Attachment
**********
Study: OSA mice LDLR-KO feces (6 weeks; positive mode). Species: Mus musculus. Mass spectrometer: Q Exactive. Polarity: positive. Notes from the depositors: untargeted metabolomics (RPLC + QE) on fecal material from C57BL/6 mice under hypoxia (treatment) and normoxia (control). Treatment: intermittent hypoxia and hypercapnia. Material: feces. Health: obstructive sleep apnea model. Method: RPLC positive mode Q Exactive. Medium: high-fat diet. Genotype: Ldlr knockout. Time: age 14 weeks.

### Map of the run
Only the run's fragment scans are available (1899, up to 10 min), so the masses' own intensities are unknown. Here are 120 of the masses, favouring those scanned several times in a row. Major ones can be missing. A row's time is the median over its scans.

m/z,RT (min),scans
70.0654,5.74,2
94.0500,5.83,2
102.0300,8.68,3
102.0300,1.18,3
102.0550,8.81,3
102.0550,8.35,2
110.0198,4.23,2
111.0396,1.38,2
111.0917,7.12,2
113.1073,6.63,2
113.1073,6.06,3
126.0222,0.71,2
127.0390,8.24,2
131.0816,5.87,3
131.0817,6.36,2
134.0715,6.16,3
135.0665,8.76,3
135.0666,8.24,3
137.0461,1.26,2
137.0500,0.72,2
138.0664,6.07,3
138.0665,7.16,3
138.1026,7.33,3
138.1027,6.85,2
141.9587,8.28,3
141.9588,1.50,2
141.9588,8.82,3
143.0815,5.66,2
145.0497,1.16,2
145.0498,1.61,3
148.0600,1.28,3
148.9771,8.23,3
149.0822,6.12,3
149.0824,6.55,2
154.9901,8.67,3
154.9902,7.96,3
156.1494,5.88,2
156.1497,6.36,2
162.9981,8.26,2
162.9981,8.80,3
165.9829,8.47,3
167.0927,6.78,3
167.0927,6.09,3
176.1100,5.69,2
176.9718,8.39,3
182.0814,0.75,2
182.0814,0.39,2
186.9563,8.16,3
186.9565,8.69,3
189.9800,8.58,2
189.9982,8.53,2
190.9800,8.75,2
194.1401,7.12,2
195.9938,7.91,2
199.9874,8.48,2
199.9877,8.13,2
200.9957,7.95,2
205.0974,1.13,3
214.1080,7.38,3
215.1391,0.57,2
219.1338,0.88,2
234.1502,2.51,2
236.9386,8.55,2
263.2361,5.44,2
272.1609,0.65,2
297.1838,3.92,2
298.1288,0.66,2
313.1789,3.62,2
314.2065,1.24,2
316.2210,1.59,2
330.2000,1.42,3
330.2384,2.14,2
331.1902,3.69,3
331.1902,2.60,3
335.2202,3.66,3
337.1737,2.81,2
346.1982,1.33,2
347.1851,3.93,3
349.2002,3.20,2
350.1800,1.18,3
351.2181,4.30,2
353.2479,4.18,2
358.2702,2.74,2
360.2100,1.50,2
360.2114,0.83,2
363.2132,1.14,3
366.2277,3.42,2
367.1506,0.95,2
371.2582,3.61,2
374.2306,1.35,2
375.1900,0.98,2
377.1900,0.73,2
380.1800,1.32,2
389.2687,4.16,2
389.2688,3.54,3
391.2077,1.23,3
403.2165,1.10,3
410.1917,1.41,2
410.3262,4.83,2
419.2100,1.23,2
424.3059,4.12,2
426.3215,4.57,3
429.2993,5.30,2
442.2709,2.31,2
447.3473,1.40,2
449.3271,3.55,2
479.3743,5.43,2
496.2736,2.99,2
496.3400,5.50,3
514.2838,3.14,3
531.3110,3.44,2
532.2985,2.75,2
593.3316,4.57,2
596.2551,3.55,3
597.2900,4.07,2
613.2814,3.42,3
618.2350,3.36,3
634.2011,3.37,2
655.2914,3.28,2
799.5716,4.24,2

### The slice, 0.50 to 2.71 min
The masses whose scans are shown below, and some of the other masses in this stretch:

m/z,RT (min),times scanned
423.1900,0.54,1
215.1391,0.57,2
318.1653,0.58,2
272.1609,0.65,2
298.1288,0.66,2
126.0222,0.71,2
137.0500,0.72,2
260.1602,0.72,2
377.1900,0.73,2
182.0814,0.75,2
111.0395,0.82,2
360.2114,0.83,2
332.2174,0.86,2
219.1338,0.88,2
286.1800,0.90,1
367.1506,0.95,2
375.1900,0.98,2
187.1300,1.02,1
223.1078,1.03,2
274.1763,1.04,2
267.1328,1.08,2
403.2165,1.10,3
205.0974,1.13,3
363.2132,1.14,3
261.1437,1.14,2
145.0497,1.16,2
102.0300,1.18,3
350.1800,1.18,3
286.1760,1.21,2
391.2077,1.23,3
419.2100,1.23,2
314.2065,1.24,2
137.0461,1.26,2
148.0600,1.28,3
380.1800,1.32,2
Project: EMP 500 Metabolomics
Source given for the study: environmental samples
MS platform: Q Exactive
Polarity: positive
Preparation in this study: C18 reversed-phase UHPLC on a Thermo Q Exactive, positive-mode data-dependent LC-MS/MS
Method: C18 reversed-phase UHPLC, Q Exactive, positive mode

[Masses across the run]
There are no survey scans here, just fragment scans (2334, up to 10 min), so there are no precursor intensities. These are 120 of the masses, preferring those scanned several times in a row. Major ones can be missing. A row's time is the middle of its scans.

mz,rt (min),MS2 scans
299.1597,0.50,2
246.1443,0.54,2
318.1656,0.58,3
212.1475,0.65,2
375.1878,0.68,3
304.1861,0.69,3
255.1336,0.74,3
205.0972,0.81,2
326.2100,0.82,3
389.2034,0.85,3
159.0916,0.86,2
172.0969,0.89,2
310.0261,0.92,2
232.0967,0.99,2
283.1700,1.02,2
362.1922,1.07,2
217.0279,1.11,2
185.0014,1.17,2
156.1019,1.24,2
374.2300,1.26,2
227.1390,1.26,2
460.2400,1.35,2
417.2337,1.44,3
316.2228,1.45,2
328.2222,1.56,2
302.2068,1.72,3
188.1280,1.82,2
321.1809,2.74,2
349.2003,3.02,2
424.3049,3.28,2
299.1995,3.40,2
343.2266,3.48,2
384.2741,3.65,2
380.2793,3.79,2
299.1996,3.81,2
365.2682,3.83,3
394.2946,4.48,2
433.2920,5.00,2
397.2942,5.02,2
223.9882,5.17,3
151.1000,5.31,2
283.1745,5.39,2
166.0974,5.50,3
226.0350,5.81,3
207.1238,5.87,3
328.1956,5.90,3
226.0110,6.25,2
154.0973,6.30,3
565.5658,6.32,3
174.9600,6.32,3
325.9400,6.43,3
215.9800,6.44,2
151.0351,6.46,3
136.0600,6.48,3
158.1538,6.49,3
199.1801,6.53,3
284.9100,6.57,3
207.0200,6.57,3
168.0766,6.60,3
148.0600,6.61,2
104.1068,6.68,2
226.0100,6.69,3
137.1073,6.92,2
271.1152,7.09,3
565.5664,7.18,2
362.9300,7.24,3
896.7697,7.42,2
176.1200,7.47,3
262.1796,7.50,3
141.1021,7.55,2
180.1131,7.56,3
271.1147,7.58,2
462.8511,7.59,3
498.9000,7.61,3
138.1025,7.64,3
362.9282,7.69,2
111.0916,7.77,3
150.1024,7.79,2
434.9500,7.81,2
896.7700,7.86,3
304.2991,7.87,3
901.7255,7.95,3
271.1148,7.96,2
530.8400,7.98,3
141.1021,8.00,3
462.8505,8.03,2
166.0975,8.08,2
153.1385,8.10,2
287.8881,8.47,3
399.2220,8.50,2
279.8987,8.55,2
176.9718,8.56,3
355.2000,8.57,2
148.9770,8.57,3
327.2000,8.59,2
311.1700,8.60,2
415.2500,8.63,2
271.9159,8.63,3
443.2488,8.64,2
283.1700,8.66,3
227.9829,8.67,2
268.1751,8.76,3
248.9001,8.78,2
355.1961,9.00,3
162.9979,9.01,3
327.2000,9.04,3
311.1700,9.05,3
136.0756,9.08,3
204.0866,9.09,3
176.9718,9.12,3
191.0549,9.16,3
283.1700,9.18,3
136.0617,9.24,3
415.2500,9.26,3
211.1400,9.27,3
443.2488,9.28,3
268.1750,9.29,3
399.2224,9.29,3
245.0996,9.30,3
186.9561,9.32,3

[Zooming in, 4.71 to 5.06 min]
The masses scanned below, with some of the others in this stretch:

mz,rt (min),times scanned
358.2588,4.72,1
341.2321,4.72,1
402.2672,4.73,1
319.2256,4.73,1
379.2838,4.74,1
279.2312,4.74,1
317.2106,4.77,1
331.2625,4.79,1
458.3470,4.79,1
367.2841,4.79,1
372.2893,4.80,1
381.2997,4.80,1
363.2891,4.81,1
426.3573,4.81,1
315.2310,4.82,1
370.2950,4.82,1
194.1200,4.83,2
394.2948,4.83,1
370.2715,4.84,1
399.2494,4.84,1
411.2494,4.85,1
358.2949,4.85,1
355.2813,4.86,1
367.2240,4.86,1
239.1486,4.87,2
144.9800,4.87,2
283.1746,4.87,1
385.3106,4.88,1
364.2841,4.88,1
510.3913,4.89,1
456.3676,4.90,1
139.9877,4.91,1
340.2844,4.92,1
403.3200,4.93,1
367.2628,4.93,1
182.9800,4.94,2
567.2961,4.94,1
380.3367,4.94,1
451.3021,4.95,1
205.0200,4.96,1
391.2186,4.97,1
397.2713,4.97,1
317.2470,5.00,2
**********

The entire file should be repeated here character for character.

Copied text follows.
Study: OSA mice LDLR-KO feces (6 weeks; positive mode). Species: Mus musculus. Mass spectrometer: Q Exactive. Polarity: positive. Notes from the depositors: untargeted metabolomics (RPLC + QE) on fecal material from C57BL/6 mice under hypoxia (treatment) and normoxia (control). Treatment: intermittent hypoxia and hypercapnia. Material: feces. Health: obstructive sleep apnea model. Method: RPLC positive mode Q Exactive. Medium: high-fat diet. Genotype: Ldlr knockout. Time: age 14 weeks.

### Map of the run
Only the run's fragment scans are available (1899, up to 10 min), so the masses' own intensities are unknown. Here are 120 of the masses, favouring those scanned several times in a row. Major ones can be missing. A row's time is the median over its scans.

m/z,RT (min),scans
70.0654,5.74,2
94.0500,5.83,2
102.0300,8.68,3
102.0300,1.18,3
102.0550,8.81,3
102.0550,8.35,2
110.0198,4.23,2
111.0396,1.38,2
111.0917,7.12,2
113.1073,6.63,2
113.1073,6.06,3
126.0222,0.71,2
127.0390,8.24,2
131.0816,5.87,3
131.0817,6.36,2
134.0715,6.16,3
135.0665,8.76,3
135.0666,8.24,3
137.0461,1.26,2
137.0500,0.72,2
138.0664,6.07,3
138.0665,7.16,3
138.1026,7.33,3
138.1027,6.85,2
141.9587,8.28,3
141.9588,1.50,2
141.9588,8.82,3
143.0815,5.66,2
145.0497,1.16,2
145.0498,1.61,3
148.0600,1.28,3
148.9771,8.23,3
149.0822,6.12,3
149.0824,6.55,2
154.9901,8.67,3
154.9902,7.96,3
156.1494,5.88,2
156.1497,6.36,2
162.9981,8.26,2
162.9981,8.80,3
165.9829,8.47,3
167.0927,6.78,3
167.0927,6.09,3
176.1100,5.69,2
176.9718,8.39,3
182.0814,0.75,2
182.0814,0.39,2
186.9563,8.16,3
186.9565,8.69,3
189.9800,8.58,2
189.9982,8.53,2
190.9800,8.75,2
194.1401,7.12,2
195.9938,7.91,2
199.9874,8.48,2
199.9877,8.13,2
200.9957,7.95,2
205.0974,1.13,3
214.1080,7.38,3
215.1391,0.57,2
219.1338,0.88,2
234.1502,2.51,2
236.9386,8.55,2
263.2361,5.44,2
272.1609,0.65,2
297.1838,3.92,2
298.1288,0.66,2
313.1789,3.62,2
314.2065,1.24,2
316.2210,1.59,2
330.2000,1.42,3
330.2384,2.14,2
331.1902,3.69,3
331.1902,2.60,3
335.2202,3.66,3
337.1737,2.81,2
346.1982,1.33,2
347.1851,3.93,3
349.2002,3.20,2
350.1800,1.18,3
351.2181,4.30,2
353.2479,4.18,2
358.2702,2.74,2
360.2100,1.50,2
360.2114,0.83,2
363.2132,1.14,3
366.2277,3.42,2
367.1506,0.95,2
371.2582,3.61,2
374.2306,1.35,2
375.1900,0.98,2
377.1900,0.73,2
380.1800,1.32,2
389.2687,4.16,2
389.2688,3.54,3
391.2077,1.23,3
403.2165,1.10,3
410.1917,1.41,2
410.3262,4.83,2
419.2100,1.23,2
424.3059,4.12,2
426.3215,4.57,3
429.2993,5.30,2
442.2709,2.31,2
447.3473,1.40,2
449.3271,3.55,2
479.3743,5.43,2
496.2736,2.99,2
496.3400,5.50,3
514.2838,3.14,3
531.3110,3.44,2
532.2985,2.75,2
593.3316,4.57,2
596.2551,3.55,3
597.2900,4.07,2
613.2814,3.42,3
618.2350,3.36,3
634.2011,3.37,2
655.2914,3.28,2
799.5716,4.24,2

### The slice, 0.50 to 2.71 min
The masses whose scans are shown below, and some of the other masses in this stretch:

m/z,RT (min),times scanned
423.1900,0.54,1
215.1391,0.57,2
318.1653,0.58,2
272.1609,0.65,2
298.1288,0.66,2
126.0222,0.71,2
137.0500,0.72,2
260.1602,0.72,2
377.1900,0.73,2
182.0814,0.75,2
111.0395,0.82,2
360.2114,0.83,2
332.2174,0.86,2
219.1338,0.88,2
286.1800,0.90,1
367.1506,0.95,2
375.1900,0.98,2
187.1300,1.02,1
223.1078,1.03,2
274.1763,1.04,2
267.1328,1.08,2
403.2165,1.10,3
205.0974,1.13,3
363.2132,1.14,3
261.1437,1.14,2
145.0497,1.16,2
102.0300,1.18,3
350.1800,1.18,3
286.1760,1.21,2
391.2077,1.23,3
419.2100,1.23,2
314.2065,1.24,2
137.0461,1.26,2
148.0600,1.28,3
380.1800,1.32,2
Project: EMP 500 Metabolomics
Source given for the study: environmental samples
MS platform: Q Exactive
Polarity: positive
Preparation in this study: C18 reversed-phase UHPLC on a Thermo Q Exactive, positive-mode data-dependent LC-MS/MS
Method: C18 reversed-phase UHPLC, Q Exactive, positive mode

[Masses across the run]
There are no survey scans here, just fragment scans (2334, up to 10 min), so there are no precursor intensities. These are 120 of the masses, preferring those scanned several times in a row. Major ones can be missing. A row's time is the middle of its scans.

mz,rt (min),MS2 scans
299.1597,0.50,2
246.1443,0.54,2
318.1656,0.58,3
212.1475,0.65,2
375.1878,0.68,3
304.1861,0.69,3
255.1336,0.74,3
205.0972,0.81,2
326.2100,0.82,3
389.2034,0.85,3
159.0916,0.86,2
172.0969,0.89,2
310.0261,0.92,2
232.0967,0.99,2
283.1700,1.02,2
362.1922,1.07,2
217.0279,1.11,2
185.0014,1.17,2
156.1019,1.24,2
374.2300,1.26,2
227.1390,1.26,2
460.2400,1.35,2
417.2337,1.44,3
316.2228,1.45,2
328.2222,1.56,2
302.2068,1.72,3
188.1280,1.82,2
321.1809,2.74,2
349.2003,3.02,2
424.3049,3.28,2
299.1995,3.40,2
343.2266,3.48,2
384.2741,3.65,2
380.2793,3.79,2
299.1996,3.81,2
365.2682,3.83,3
394.2946,4.48,2
433.2920,5.00,2
397.2942,5.02,2
223.9882,5.17,3
151.1000,5.31,2
283.1745,5.39,2
166.0974,5.50,3
226.0350,5.81,3
207.1238,5.87,3
328.1956,5.90,3
226.0110,6.25,2
154.0973,6.30,3
565.5658,6.32,3
174.9600,6.32,3
325.9400,6.43,3
215.9800,6.44,2
151.0351,6.46,3
136.0600,6.48,3
158.1538,6.49,3
199.1801,6.53,3
284.9100,6.57,3
207.0200,6.57,3
168.0766,6.60,3
148.0600,6.61,2
104.1068,6.68,2
226.0100,6.69,3
137.1073,6.92,2
271.1152,7.09,3
565.5664,7.18,2
362.9300,7.24,3
896.7697,7.42,2
176.1200,7.47,3
262.1796,7.50,3
141.1021,7.55,2
180.1131,7.56,3
271.1147,7.58,2
462.8511,7.59,3
498.9000,7.61,3
138.1025,7.64,3
362.9282,7.69,2
111.0916,7.77,3
150.1024,7.79,2
434.9500,7.81,2
896.7700,7.86,3
304.2991,7.87,3
901.7255,7.95,3
271.1148,7.96,2
530.8400,7.98,3
141.1021,8.00,3
462.8505,8.03,2
166.0975,8.08,2
153.1385,8.10,2
287.8881,8.47,3
399.2220,8.50,2
279.8987,8.55,2
176.9718,8.56,3
355.2000,8.57,2
148.9770,8.57,3
327.2000,8.59,2
311.1700,8.60,2
415.2500,8.63,2
271.9159,8.63,3
443.2488,8.64,2
283.1700,8.66,3
227.9829,8.67,2
268.1751,8.76,3
248.9001,8.78,2
355.1961,9.00,3
162.9979,9.01,3
327.2000,9.04,3
311.1700,9.05,3
136.0756,9.08,3
204.0866,9.09,3
176.9718,9.12,3
191.0549,9.16,3
283.1700,9.18,3
136.0617,9.24,3
415.2500,9.26,3
211.1400,9.27,3
443.2488,9.28,3
268.1750,9.29,3
399.2224,9.29,3
245.0996,9.30,3
186.9561,9.32,3

[Zooming in, 4.71 to 5.06 min]
The masses scanned below, with some of the others in this stretch:

mz,rt (min),times scanned
358.2588,4.72,1
341.2321,4.72,1
402.2672,4.73,1
319.2256,4.73,1
379.2838,4.74,1
279.2312,4.74,1
317.2106,4.77,1
331.2625,4.79,1
458.3470,4.79,1
367.2841,4.79,1
372.2893,4.80,1
381.2997,4.80,1
363.2891,4.81,1
426.3573,4.81,1
315.2310,4.82,1
370.2950,4.82,1
194.1200,4.83,2
394.2948,4.83,1
370.2715,4.84,1
399.2494,4.84,1
411.2494,4.85,1
358.2949,4.85,1
355.2813,4.86,1
367.2240,4.86,1
239.1486,4.87,2
144.9800,4.87,2
283.1746,4.87,1
385.3106,4.88,1
364.2841,4.88,1
510.3913,4.89,1
456.3676,4.90,1
139.9877,4.91,1
340.2844,4.92,1
403.3200,4.93,1
367.2628,4.93,1
182.9800,4.94,2
567.2961,4.94,1
380.3367,4.94,1
451.3021,4.95,1
205.0200,4.96,1
391.2186,4.97,1
397.2713,4.97,1
317.2470,5.00,2